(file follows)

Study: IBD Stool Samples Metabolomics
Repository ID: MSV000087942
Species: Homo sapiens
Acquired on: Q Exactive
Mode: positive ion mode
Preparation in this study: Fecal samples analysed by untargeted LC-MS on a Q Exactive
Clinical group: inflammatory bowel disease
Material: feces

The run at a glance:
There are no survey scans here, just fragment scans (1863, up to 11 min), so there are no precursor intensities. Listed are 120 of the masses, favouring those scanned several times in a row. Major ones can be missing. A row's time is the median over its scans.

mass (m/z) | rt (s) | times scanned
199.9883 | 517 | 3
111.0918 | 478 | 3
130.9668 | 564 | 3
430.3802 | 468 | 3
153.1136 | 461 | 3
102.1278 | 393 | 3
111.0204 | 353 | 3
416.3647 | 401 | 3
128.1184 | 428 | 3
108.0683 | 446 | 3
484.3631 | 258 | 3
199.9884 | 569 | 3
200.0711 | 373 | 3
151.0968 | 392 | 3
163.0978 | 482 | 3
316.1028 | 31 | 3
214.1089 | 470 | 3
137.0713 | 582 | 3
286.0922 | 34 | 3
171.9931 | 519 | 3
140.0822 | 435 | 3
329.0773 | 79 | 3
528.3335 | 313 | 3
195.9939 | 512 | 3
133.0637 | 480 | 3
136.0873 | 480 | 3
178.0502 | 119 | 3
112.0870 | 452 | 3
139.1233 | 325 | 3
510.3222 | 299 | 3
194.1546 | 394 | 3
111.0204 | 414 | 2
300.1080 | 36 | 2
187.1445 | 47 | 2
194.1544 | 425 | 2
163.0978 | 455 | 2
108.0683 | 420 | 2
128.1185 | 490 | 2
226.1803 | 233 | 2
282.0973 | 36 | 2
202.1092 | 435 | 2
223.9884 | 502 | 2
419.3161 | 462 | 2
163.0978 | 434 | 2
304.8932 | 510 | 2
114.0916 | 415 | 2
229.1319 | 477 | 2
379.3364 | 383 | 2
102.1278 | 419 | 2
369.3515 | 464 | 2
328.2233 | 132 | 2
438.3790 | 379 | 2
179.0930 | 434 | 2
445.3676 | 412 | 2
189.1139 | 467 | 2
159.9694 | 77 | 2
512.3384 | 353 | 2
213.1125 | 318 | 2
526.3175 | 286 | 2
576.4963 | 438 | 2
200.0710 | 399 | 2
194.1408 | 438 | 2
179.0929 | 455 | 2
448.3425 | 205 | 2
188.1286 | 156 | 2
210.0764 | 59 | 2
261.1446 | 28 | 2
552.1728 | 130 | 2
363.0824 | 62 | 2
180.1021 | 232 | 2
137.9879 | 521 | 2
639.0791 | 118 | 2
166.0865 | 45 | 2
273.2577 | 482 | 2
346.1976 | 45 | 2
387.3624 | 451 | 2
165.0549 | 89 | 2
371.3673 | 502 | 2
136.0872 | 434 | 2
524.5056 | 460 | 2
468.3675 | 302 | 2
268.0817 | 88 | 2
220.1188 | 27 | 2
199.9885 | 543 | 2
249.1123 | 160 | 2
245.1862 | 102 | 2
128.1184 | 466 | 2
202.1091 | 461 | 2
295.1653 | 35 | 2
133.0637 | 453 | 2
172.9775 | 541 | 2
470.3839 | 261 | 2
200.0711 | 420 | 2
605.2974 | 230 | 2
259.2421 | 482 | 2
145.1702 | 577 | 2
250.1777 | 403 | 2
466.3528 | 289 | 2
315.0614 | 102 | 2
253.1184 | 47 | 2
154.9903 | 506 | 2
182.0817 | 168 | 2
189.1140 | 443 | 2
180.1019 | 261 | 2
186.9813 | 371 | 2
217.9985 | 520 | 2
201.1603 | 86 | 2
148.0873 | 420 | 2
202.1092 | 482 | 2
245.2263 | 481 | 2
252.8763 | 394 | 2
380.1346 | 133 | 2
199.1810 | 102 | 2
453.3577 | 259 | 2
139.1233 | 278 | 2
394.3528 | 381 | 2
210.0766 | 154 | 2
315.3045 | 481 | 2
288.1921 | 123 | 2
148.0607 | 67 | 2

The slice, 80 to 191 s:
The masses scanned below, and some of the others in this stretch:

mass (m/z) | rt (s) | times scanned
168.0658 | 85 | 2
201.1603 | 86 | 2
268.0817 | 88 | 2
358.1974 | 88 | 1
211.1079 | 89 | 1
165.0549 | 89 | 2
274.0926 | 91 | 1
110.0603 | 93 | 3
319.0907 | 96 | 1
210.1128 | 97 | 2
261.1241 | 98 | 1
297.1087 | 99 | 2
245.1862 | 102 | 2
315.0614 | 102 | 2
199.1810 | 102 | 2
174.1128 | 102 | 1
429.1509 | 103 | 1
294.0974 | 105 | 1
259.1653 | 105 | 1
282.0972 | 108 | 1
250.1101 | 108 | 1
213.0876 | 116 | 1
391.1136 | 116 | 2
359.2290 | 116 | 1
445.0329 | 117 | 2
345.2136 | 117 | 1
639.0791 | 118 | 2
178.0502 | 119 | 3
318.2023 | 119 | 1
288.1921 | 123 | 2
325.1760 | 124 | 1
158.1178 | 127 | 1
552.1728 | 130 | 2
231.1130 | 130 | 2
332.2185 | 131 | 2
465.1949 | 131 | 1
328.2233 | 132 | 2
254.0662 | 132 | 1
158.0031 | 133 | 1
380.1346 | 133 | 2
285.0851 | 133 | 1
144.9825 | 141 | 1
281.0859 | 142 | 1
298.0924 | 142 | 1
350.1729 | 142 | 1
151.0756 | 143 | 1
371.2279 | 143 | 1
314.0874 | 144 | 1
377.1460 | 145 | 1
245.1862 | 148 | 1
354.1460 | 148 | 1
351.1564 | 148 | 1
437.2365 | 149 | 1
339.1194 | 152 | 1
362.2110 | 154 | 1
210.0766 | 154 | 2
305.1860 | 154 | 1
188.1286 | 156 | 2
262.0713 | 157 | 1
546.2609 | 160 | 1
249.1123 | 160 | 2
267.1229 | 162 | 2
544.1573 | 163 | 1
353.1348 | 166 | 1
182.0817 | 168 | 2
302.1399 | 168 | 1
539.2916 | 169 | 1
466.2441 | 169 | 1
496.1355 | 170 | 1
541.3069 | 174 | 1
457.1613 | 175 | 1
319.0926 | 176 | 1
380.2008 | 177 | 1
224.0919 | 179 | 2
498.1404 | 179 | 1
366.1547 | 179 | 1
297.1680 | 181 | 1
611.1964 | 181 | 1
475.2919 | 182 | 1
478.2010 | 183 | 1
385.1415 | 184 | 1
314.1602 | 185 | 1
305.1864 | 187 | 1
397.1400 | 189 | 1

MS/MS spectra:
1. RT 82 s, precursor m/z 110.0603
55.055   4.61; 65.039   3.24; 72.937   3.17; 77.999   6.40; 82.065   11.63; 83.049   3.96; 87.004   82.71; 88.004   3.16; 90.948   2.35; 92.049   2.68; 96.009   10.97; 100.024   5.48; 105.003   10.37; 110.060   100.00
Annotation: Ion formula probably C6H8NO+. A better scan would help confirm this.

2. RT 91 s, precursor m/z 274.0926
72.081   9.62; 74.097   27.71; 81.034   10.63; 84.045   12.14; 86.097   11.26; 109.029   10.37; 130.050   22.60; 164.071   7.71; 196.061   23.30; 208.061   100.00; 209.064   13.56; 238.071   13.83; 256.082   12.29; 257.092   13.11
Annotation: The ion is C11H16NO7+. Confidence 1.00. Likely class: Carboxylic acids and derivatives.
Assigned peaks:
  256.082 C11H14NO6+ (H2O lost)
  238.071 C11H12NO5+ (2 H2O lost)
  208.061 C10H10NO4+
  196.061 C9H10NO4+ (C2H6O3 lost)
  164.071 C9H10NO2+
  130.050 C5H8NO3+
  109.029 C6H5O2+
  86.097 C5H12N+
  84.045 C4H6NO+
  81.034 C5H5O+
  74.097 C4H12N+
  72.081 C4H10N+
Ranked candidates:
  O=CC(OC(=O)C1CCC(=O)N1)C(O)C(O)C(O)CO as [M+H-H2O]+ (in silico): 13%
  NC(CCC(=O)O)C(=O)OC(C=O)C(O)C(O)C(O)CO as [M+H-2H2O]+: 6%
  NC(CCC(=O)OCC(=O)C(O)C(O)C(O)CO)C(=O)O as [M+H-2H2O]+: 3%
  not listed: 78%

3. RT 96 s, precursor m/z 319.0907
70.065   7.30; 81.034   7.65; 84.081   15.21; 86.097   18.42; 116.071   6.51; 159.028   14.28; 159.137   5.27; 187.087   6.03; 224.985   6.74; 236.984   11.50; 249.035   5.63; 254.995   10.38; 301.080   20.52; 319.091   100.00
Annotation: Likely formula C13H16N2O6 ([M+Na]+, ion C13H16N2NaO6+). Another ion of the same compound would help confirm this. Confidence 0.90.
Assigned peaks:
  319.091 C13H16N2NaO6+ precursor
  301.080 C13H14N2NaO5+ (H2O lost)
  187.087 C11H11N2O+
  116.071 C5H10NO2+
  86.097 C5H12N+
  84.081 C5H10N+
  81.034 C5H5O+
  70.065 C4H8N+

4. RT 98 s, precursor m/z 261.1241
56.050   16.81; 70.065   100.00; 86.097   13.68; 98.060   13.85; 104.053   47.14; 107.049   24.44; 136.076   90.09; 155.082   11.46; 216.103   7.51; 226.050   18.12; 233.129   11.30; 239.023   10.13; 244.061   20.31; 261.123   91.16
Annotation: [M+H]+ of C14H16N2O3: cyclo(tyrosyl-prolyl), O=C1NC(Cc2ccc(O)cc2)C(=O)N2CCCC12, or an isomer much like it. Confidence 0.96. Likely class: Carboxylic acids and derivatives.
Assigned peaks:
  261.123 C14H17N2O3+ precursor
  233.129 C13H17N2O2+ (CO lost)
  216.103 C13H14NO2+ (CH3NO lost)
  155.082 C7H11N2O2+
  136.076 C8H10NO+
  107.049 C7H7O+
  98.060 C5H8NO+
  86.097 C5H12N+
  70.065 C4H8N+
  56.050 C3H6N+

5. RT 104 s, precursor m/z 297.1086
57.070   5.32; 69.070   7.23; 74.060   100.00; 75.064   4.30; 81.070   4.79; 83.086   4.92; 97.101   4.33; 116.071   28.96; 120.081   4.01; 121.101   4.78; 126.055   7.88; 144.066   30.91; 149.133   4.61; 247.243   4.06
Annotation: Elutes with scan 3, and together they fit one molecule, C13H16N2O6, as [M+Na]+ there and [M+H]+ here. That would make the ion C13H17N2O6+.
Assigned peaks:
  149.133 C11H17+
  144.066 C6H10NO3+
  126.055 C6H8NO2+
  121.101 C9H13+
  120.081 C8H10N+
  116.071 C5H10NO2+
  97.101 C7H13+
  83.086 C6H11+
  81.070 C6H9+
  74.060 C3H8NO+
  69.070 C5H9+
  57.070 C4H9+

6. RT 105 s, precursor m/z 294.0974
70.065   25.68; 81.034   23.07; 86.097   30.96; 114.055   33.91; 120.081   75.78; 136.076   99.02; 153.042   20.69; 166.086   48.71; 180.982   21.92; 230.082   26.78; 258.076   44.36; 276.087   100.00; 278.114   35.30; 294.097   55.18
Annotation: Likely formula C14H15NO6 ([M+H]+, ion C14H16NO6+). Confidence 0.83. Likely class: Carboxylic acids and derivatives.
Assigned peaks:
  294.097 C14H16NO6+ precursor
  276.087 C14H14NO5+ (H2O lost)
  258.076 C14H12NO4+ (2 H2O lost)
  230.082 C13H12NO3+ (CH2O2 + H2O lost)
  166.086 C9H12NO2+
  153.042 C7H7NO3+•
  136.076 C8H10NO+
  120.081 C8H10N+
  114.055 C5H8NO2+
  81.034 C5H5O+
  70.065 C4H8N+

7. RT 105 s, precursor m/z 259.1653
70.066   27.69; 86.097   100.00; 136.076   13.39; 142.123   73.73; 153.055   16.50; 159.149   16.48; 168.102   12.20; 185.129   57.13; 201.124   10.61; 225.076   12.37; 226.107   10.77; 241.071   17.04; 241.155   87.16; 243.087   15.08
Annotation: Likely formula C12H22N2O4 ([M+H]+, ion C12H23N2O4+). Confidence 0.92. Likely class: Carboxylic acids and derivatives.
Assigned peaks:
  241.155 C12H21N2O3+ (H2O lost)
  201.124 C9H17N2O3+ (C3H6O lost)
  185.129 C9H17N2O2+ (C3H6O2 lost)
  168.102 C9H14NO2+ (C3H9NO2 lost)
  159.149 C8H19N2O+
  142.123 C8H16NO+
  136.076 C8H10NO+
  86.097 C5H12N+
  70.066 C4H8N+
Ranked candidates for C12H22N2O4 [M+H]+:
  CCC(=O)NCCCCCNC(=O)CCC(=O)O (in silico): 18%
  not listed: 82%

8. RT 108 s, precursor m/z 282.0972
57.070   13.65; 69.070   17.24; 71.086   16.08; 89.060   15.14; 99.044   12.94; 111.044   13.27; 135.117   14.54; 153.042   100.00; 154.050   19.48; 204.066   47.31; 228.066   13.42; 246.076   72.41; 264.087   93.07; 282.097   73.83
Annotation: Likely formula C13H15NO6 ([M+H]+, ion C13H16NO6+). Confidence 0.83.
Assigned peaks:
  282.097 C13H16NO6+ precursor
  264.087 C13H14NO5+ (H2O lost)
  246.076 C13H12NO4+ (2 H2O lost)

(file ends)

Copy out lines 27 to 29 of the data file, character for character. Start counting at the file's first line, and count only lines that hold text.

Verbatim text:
316.1028 | 31 | 3
214.1089 | 470 | 3
137.0713 | 582 | 3